Tavora-Vieira et al (2013) examined the effectiveness of CI in patients with unilateral deafness with and without tinnitus.  A total of 9 post-lingually deafened subjects with unilateral hearing loss, with and without tinnitus ipsilaterally, and functional hearing in the contralateral ear were implanted with a standard electrode.  Speech perception in noise was tested using the Bamford-Kowal-Bench presented at 65 dB SPL.  The Speech, Spatial, and Qualities (SSQ) of Hearing Scale was used to evaluate the subjective perception of hearing outcomes, and the Tinnitus Reaction Questionnaire assessed the effect on tinnitus.  All patients were implanted with the Med-El Flex soft electrode, Innsbruck, Austria.  They were regularly wearing the speech processor and found it beneficial in improving their ability to hear, particularly in noise.  Decrease of tinnitus perception and an improvement of sound localization sounds were also reported by these patients.  The authors concluded that in this case series, CI was successful for all 9 patients, with improvement of speech recognition in noise, self-perceived improvement of hearing, and for tinnitus control.  Moreover, they stated that several factors such as deafness duration, age of deafness onset, the presence of residual hearing, patient motivation, and the rehabilitation intensity need to be further investigated in order to understand their impact on performance after implantation.  (It is unclear how many of the 9 patients had tinnitus).

In a review on "Cochlear implantation for single-sided deafness: The outcomes. An evidence-based approach", Vlastarakos et al (2014) reviewed the current evidence on the effectiveness of CI as a treatment modality for SSD, and/or unilateral tinnitus.  Systematic literature review in Medline and other database sources was conducted along with critical analysis of pooled data.  The study selection includes prospective and retrospective comparative studies, case series and case reports.  The total number of analyzed studies was 17.  A total of 108 patients with SSD have been implanted; 66 patients due to problems associated with SSD, and 42 primarily because of debilitating tinnitus.  Cochlear implantation in SSD leads to improved sound localization performance and speech perception in noise from the ipsilateral side with an angle of coverage up to (but not including) 90° to the front, when noise is present in the contralateral quartile (Strength of recommendation B).  Speech and spatial hearing also subjectively improve following the insertion of a CI (Strength of recommendation B); this was not the case regarding the quality of hearing.  Tinnitus improvement was also reported following implant placement (Strength of recommendation B); however, patients need to be advised that the suppression is mainly successful when the implant is activated.  The overall quality of the available evidence supports a wider use of CI in SSD following appropriate selection and counseling (overall strength of recommendation B).  It remains to be seen if the long-term follow-up of large number of patients in well conducted high quality studies will confirm the above mentioned results.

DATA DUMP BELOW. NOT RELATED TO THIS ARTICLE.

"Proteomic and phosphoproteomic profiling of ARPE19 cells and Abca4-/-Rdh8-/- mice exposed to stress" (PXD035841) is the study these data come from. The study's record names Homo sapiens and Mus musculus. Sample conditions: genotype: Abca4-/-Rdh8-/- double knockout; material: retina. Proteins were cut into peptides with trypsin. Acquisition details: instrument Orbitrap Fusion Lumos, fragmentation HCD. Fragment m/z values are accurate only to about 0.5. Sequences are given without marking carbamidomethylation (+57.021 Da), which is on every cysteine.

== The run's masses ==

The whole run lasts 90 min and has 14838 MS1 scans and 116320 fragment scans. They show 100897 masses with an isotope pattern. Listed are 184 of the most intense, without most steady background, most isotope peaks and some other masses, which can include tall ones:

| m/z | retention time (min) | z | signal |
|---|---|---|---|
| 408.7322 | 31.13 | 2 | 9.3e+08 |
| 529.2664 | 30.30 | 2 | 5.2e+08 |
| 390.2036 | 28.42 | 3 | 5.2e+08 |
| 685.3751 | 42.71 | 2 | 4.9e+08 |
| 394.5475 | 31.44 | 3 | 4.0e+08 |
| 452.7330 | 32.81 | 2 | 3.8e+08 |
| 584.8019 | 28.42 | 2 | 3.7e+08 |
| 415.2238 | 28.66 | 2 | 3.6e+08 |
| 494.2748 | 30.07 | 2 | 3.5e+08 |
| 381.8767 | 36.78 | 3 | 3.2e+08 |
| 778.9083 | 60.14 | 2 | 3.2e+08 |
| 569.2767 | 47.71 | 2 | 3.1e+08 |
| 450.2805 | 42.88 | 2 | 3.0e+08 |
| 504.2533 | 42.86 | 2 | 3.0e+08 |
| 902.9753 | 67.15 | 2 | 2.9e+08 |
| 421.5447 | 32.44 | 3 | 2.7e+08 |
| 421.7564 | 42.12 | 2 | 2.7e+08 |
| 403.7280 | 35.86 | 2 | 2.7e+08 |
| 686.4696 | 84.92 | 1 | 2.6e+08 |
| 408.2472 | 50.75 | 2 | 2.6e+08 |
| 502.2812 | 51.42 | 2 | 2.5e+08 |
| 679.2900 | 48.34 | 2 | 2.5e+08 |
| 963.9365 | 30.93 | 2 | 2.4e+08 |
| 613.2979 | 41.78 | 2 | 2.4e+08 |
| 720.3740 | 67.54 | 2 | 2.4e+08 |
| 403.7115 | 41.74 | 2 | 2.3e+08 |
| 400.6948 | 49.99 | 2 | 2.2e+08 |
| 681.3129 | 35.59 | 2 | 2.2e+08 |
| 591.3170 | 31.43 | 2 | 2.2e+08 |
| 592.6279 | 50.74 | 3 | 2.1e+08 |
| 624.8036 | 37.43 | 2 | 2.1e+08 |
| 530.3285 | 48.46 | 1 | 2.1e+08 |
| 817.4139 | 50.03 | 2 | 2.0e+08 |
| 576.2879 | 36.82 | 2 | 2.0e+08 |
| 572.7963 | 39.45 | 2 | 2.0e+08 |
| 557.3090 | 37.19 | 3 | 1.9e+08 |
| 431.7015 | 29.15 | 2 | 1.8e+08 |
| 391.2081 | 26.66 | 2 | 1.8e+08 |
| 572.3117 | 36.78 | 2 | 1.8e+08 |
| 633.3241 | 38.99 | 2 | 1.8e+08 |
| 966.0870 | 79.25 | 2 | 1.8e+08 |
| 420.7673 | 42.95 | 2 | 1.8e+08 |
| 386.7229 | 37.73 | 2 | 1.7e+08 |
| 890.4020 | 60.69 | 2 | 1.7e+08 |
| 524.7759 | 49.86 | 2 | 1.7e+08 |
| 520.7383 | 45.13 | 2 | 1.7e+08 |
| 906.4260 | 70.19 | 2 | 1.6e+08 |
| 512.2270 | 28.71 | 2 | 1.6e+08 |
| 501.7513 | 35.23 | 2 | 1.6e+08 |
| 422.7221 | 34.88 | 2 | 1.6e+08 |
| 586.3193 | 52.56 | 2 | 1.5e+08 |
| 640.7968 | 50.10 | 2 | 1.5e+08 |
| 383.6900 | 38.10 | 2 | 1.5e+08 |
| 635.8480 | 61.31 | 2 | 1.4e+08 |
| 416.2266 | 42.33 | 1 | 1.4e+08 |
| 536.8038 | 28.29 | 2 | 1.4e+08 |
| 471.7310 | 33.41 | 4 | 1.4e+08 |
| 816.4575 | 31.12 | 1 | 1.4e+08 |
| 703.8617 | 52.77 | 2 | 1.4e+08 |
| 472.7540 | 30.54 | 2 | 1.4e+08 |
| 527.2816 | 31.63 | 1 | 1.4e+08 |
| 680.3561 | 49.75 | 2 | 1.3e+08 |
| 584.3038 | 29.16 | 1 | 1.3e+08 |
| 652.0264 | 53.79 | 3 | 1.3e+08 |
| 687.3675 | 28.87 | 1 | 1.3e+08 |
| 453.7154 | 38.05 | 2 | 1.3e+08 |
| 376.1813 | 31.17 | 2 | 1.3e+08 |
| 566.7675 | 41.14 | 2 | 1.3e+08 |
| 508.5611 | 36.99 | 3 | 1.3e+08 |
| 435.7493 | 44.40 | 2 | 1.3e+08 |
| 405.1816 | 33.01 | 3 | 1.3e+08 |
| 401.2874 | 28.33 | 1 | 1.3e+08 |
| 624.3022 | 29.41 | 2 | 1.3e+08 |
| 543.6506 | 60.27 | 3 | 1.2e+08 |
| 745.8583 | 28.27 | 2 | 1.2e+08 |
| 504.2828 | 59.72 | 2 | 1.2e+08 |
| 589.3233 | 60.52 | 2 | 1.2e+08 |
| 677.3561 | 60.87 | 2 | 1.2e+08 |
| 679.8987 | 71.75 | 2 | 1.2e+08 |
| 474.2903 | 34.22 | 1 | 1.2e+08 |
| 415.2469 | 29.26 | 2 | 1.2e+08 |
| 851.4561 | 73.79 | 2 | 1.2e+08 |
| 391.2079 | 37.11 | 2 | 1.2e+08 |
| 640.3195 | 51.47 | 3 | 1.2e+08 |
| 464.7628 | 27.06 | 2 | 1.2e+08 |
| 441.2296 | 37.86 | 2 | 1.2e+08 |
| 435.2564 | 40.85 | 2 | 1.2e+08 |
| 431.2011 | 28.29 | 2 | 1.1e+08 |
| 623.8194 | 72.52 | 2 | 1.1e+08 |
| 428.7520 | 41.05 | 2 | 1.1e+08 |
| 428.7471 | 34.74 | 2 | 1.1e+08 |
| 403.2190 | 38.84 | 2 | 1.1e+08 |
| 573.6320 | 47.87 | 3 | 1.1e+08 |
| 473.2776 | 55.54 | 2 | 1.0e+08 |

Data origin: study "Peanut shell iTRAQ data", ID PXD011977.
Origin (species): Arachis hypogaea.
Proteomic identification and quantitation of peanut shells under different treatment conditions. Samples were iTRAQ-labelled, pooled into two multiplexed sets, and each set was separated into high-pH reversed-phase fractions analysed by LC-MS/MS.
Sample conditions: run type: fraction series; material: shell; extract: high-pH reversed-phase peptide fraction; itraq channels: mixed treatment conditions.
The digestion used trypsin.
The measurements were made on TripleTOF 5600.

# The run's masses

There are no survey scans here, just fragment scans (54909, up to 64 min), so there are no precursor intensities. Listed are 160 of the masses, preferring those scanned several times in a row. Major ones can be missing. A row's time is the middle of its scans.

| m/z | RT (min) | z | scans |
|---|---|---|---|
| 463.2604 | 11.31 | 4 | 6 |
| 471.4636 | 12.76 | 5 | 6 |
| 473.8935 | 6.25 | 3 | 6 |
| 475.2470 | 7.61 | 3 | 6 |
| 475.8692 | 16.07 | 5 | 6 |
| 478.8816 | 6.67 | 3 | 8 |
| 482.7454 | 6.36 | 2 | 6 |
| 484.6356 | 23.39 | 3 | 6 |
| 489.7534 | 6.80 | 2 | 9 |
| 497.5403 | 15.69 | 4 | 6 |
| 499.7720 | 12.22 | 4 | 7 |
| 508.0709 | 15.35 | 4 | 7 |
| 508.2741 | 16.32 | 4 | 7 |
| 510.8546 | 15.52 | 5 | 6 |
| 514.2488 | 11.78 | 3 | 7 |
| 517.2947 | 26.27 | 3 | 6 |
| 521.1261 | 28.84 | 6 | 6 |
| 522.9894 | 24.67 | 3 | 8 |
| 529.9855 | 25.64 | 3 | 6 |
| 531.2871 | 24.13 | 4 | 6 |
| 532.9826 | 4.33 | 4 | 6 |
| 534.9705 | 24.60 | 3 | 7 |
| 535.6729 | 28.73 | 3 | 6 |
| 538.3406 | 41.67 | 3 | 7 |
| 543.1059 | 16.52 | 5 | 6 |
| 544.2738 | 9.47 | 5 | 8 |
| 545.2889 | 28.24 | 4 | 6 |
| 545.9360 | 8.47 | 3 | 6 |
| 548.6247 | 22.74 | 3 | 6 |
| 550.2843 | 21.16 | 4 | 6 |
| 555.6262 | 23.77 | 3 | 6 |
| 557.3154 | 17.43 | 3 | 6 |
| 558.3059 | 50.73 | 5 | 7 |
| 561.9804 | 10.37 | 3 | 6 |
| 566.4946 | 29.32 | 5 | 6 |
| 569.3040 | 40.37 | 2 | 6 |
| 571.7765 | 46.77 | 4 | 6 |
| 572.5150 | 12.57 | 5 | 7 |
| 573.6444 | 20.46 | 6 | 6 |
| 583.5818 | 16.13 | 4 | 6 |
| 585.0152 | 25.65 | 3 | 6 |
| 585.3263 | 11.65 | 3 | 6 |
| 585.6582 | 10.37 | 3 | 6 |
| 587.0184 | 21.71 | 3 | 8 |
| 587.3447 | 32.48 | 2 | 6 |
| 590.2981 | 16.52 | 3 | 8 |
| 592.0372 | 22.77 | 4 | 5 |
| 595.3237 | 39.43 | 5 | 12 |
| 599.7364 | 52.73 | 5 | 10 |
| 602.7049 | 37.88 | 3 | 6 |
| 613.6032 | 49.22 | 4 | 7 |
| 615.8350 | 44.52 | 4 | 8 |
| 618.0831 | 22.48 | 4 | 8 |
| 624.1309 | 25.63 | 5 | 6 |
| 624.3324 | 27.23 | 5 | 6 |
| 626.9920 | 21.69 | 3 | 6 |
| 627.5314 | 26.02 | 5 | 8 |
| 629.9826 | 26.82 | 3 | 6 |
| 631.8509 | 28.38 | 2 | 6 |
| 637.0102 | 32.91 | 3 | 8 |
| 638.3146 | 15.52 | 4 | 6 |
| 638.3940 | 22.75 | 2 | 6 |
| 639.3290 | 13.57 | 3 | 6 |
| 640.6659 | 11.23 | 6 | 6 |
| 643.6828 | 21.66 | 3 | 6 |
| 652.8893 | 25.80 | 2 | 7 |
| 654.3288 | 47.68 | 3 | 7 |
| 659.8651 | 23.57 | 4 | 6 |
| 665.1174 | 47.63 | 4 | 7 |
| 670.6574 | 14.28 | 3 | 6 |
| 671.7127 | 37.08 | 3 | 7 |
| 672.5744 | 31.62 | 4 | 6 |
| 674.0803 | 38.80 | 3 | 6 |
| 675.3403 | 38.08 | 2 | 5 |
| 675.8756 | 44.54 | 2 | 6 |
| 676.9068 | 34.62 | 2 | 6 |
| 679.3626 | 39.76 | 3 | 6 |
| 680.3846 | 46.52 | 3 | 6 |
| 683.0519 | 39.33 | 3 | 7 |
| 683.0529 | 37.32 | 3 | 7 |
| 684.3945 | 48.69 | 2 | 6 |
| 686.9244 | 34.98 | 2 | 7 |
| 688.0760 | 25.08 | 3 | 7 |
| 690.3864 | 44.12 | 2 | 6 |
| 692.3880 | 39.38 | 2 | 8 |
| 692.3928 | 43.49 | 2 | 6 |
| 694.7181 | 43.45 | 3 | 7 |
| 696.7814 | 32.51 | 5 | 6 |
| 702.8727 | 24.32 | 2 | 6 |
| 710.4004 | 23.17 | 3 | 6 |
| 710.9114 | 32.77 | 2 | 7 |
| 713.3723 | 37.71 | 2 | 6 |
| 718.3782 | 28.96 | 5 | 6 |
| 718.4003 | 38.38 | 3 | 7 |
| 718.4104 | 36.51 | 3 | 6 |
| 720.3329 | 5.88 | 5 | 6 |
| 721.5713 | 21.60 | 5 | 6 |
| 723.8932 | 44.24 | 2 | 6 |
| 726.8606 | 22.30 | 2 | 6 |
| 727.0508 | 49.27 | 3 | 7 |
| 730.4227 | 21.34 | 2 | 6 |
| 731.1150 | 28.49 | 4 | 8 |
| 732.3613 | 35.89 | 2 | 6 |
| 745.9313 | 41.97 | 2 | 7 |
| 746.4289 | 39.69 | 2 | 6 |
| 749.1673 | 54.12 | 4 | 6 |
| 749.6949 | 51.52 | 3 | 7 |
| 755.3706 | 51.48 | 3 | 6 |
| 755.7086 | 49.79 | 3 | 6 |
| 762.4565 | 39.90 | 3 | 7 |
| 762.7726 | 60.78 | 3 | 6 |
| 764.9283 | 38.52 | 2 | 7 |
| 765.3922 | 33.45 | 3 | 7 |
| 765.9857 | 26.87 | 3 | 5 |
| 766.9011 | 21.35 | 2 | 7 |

Blasco and Redleaf (2014) noted that in recent years, otologists have begun to place cochlear implants into non-functioning ears after sudden unilateral hearing loss.  Patients in these trials demonstrated differing degrees of hearing loss in the un-implanted ear.  Few studies have examined the role of implantation in patients with normal hearing in the un-implanted ear.  These researchers reviewed the available literature to understand if this practice benefits these patients in terms of tinnitus, sound localization, and speech understanding.  Medline, Embase, and Cochrane databases were searched for publications from database inception to June 1, 2013, without restriction of language.  A search of multiple medical databases was performed to identify articles reporting cases series of CI for unilateral hearing loss.  Subjects were included for analysis only if the course of hearing loss was acute and rapidly progressive, if the loss was severe to profound, and if the contralateral ear had normal hearing.  A total of 9 appropriate articles were identified, in which 36 patients met the inclusion criteria.  Three meta-analyses were performed: of tinnitus (22 patients); of the lowest signal-to-noise ratio, which still allowed 50 % sentence understanding (16 patients); and of sentence understanding at a fixed signal-to-noise ratio (12 patients).  They found that measures of tinnitus reduction and decreased signal-to-noise ratios to still allow 50 % speech discrimination were statistically significantly reduced.  Systematic review of subjective changes of tinnitus in 27 patients, speech understanding in 16 patients, and sound localization in 16 patients found 96 %, 100 %, and 87 % improvements, respectively.  The authors concluded that CI in unilateral sudden hearing loss with a normal functioning contralateral ear might prove to be an effective therapy. Tinnitus is reduced as is the signal-to-noise ratio, which still allows 50 % speech discrimination.  All patients felt that they localized sound better, and most felt that they understood speech better. They stated that further studies should be conducted to compare the success of hearing rehabilitation of CI and traditional modalities such as contralateral routing of signal and bone-anchored hearing aids.

Furthermore, an August 2013 Agency for Healthcare Research and Quality’s comparative effectiveness review on "Evaluation and treatment of tinnitus" (Pichora-Fuller et al, 2013) indicated that the use of cochlear implants for tinnitus and single-sided deafness is a very recent off-label indication, and indicated insufficient evidence for the use of this and other sound therapies for tinnitus.